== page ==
Hedwig. I loved him. He’s so sweet. They have a really interesting relationship, Casey and Hedwig. And then Miss Patricia—even though she’s terrifying she was really, really interesting to play with. That’s the incredible thing about the movie, it’s kind of like acting with a whole bunch of different people.
Have you ever felt schizophrenic?
I don’t wanna say schizophrenic, just in terms of the mental health disorder. But I definitely lose who I am a lot of the time in going from movie to movie and character to character, because they are so real for me. Sometimes I’ll feel like little traits of one character coming through that are definitely not mine, and that can creep me out a little bit. All of a sudden, I’ll do something, and I’m just like, “That was not me.” But it’s also kind of cool, because you end up with all of these friends that you know very intimately, you know?
And then you’re sad when they go.
So sad. I get so depressed. It’s really, really difficult. Actually, when The Witch ended, I lost it. I hadn’t realized the characters were real for me yet, and so I was mourning her. I knew I would see everyone else again, and I knew that I’d made a movie that I was proud of, but I really, really miss Thomason.
So how many nights have you slept in your bed in the last year? Where would you call home if you had to pick a place?
Oh, God. Well, this goes back to the schizophrenic question. When I’m in Argentina, I feel too English to be Argentine, and other people see me as too English to be Argentine. When I’m in America, I’m too Argentine or English, so I never really feel like I have a home. I’m always just like a little bit, um, exotic. But the bed that I spent the most amount of time in was the bed in London, and this year I’ve probably slept there collectively maybe 10 days. [Laughs] Crazy.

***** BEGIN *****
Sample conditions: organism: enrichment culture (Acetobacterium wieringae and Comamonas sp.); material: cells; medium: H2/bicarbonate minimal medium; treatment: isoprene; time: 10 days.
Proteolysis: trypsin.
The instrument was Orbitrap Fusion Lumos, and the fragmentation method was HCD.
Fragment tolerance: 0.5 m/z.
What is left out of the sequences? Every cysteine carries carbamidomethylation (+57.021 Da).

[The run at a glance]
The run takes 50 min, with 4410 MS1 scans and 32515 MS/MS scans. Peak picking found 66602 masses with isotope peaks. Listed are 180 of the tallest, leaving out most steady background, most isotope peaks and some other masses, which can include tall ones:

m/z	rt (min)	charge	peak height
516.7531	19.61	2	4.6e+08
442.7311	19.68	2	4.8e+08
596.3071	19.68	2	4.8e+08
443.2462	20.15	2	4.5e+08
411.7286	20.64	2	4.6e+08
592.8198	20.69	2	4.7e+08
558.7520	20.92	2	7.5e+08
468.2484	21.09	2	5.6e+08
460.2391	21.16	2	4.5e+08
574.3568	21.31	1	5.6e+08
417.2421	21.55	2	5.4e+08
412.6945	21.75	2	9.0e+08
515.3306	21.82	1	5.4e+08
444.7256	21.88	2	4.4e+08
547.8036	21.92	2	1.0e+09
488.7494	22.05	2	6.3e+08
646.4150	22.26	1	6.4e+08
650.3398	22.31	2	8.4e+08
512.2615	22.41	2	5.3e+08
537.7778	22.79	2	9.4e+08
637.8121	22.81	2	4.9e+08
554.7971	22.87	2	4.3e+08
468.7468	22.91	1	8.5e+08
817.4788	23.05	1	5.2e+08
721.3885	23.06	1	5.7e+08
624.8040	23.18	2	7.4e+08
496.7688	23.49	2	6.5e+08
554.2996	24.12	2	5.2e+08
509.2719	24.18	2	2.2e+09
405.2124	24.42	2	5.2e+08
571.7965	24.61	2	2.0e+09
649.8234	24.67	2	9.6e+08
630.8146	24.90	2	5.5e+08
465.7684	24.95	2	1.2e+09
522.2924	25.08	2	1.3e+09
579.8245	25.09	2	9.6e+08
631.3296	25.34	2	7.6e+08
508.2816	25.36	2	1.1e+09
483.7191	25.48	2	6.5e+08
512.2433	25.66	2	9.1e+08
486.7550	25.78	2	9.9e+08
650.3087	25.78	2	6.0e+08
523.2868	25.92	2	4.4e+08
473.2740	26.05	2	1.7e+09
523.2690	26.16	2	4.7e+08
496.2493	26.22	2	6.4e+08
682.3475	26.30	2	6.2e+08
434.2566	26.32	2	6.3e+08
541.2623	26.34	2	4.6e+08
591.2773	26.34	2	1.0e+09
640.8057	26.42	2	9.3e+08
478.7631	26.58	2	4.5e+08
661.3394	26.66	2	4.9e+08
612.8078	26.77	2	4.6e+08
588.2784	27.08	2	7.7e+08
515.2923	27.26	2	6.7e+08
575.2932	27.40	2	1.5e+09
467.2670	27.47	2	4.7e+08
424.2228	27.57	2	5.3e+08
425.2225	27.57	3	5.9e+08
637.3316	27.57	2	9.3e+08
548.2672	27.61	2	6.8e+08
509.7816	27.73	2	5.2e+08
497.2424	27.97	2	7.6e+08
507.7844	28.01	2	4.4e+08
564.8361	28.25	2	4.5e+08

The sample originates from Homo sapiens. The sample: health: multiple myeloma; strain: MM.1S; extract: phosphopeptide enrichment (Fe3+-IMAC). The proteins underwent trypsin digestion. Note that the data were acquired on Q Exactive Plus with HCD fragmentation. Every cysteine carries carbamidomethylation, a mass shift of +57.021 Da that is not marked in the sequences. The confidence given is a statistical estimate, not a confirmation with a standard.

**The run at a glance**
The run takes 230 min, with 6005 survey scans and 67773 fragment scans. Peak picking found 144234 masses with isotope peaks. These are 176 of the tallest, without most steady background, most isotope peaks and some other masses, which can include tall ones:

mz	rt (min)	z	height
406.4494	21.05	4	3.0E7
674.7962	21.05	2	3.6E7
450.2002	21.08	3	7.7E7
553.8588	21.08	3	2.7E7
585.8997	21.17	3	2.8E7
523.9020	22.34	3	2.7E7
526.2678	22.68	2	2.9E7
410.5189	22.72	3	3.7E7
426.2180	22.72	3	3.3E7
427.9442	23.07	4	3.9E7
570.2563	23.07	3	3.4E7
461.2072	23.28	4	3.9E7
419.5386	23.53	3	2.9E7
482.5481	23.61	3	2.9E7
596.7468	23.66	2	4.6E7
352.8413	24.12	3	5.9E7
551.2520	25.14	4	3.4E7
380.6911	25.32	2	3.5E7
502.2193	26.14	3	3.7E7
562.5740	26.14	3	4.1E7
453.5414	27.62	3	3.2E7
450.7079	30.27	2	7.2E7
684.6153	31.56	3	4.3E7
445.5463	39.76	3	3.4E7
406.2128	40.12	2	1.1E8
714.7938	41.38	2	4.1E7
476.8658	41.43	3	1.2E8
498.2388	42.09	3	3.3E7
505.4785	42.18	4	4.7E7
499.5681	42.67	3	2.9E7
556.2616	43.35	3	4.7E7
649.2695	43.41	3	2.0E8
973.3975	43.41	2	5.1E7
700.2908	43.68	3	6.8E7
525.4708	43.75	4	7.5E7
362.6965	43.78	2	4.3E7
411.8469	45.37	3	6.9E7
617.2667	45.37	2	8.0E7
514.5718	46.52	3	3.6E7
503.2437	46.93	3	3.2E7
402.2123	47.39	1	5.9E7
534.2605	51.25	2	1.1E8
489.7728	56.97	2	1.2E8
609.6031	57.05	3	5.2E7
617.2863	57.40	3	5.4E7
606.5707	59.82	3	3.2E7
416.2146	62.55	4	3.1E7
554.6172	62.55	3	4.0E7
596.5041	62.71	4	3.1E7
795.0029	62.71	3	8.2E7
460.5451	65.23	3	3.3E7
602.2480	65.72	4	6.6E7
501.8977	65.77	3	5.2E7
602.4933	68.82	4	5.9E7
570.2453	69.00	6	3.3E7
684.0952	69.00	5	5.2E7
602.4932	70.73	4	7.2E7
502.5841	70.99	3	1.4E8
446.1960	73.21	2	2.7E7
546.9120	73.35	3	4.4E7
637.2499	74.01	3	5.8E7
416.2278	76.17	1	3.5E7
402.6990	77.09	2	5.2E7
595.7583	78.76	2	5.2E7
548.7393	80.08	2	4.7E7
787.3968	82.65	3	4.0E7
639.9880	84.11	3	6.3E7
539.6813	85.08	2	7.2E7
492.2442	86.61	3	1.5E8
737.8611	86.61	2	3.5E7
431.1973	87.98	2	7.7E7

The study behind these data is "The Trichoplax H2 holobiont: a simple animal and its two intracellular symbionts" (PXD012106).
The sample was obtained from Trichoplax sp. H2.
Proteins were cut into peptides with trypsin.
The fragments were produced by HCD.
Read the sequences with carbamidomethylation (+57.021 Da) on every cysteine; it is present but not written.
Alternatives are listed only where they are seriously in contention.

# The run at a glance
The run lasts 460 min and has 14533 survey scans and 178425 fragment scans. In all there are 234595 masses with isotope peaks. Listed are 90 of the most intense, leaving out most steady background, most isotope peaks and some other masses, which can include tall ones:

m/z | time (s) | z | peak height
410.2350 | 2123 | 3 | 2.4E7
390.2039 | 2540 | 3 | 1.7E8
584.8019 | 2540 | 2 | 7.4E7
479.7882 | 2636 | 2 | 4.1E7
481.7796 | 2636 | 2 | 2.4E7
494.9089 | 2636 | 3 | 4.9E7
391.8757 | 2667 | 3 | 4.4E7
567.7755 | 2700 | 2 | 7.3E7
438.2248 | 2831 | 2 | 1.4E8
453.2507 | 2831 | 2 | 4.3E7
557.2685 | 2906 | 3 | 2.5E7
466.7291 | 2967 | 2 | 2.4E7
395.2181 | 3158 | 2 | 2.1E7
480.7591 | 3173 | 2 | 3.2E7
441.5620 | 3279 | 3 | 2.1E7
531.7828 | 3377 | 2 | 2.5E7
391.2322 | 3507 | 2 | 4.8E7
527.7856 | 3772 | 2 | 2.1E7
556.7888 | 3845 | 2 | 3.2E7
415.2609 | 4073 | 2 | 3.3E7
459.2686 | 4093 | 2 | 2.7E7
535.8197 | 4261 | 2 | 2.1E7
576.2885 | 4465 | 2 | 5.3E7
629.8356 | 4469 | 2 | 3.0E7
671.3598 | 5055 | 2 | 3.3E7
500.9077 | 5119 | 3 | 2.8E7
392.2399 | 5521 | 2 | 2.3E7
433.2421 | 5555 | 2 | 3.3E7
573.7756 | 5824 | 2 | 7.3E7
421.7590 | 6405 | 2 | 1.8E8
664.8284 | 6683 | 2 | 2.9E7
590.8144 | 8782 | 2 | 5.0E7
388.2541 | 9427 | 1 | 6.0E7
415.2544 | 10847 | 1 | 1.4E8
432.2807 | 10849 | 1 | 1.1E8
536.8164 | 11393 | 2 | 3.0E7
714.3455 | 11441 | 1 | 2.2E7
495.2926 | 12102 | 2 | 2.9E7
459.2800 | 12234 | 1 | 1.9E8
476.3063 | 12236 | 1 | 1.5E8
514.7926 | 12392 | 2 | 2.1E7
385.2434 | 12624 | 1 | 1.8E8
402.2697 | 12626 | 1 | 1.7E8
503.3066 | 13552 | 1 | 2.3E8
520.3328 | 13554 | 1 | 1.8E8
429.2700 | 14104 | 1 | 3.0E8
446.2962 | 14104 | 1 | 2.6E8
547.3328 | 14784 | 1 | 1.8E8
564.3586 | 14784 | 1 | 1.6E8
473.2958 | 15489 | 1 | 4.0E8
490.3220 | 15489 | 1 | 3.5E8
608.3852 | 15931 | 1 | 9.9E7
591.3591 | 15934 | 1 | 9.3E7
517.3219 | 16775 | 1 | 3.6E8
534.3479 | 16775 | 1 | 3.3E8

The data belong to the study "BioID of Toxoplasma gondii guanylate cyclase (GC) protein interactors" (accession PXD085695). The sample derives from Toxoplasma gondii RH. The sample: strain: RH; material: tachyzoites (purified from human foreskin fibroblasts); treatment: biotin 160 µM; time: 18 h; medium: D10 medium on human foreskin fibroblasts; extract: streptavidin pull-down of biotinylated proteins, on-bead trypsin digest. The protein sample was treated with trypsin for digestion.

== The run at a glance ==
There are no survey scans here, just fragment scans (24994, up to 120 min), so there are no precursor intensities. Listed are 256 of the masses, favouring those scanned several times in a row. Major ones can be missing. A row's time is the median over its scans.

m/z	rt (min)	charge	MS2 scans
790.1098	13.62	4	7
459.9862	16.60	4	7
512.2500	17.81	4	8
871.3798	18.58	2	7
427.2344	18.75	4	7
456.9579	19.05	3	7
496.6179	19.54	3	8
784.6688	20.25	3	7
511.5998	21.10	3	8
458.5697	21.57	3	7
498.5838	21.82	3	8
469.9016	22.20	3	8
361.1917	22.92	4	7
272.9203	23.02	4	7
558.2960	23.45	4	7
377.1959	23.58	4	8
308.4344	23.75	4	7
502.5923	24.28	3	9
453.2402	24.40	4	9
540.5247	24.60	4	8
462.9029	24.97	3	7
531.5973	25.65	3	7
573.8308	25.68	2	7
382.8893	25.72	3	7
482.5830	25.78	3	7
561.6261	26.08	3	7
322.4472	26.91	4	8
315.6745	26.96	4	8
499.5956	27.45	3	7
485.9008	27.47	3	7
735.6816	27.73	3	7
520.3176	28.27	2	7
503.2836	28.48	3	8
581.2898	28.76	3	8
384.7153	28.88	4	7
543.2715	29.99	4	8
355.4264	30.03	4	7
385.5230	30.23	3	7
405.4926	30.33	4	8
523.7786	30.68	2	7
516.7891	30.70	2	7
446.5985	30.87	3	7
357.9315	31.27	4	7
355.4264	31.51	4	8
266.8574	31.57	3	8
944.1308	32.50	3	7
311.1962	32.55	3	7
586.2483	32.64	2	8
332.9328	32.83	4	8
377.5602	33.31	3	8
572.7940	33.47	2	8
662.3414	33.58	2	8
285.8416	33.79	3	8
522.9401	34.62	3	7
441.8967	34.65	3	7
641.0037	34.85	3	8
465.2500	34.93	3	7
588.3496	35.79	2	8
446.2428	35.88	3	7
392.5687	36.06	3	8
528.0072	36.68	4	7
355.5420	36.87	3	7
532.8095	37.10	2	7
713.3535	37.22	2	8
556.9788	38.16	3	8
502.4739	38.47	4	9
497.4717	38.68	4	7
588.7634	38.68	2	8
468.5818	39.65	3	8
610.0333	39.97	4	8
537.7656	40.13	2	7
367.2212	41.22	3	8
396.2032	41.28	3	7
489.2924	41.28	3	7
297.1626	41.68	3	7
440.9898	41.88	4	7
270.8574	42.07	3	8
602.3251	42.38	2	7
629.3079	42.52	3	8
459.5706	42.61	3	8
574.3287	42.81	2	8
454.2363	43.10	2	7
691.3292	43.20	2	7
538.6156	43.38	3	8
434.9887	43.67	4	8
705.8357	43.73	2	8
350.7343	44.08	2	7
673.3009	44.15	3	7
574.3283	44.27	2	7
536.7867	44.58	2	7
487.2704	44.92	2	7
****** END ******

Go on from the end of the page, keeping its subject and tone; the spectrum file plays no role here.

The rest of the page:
So what’s the key to that kind of travel? Do you have any travel tips to share with the world? Don’t stress out. Just chill. It’s really not that bad. You go through security; yes, you have to stand in a line for a while. It’s like, “Meh.” Have a killer playlist. And try and sleep. It’s hard, but try and sleep.
Do you watch movies on planes?
Well, this is the thing: I say try and sleep. I never sleep. I watch all of the movies, and actually that can get a bit difficult, because if you’re on planes kind of consistently, they don’t change up the movies, so you end up watching them again and again and again.
What have you watched again and again and again?
Brooklyn. I loved Brooklyn. Um, what else? Love & Mercy, I watched that movie so many times. Now A Bigger Splash is on British Airways, so I watched that a couple of times. The performances are just astonishing.
Do you think it’s interesting that you’ve been cast in so many movies with so many supernatural people with, shall we say, anger issues?
Yes, I don’t think my 12-year-old self would have associated that with the career that I was going to have. But actually now, in hindsight, it’s exactly what I would wanna be doing. Just because I don’t enjoy watching horror movies doesn’t mean I don’t enjoy [making them].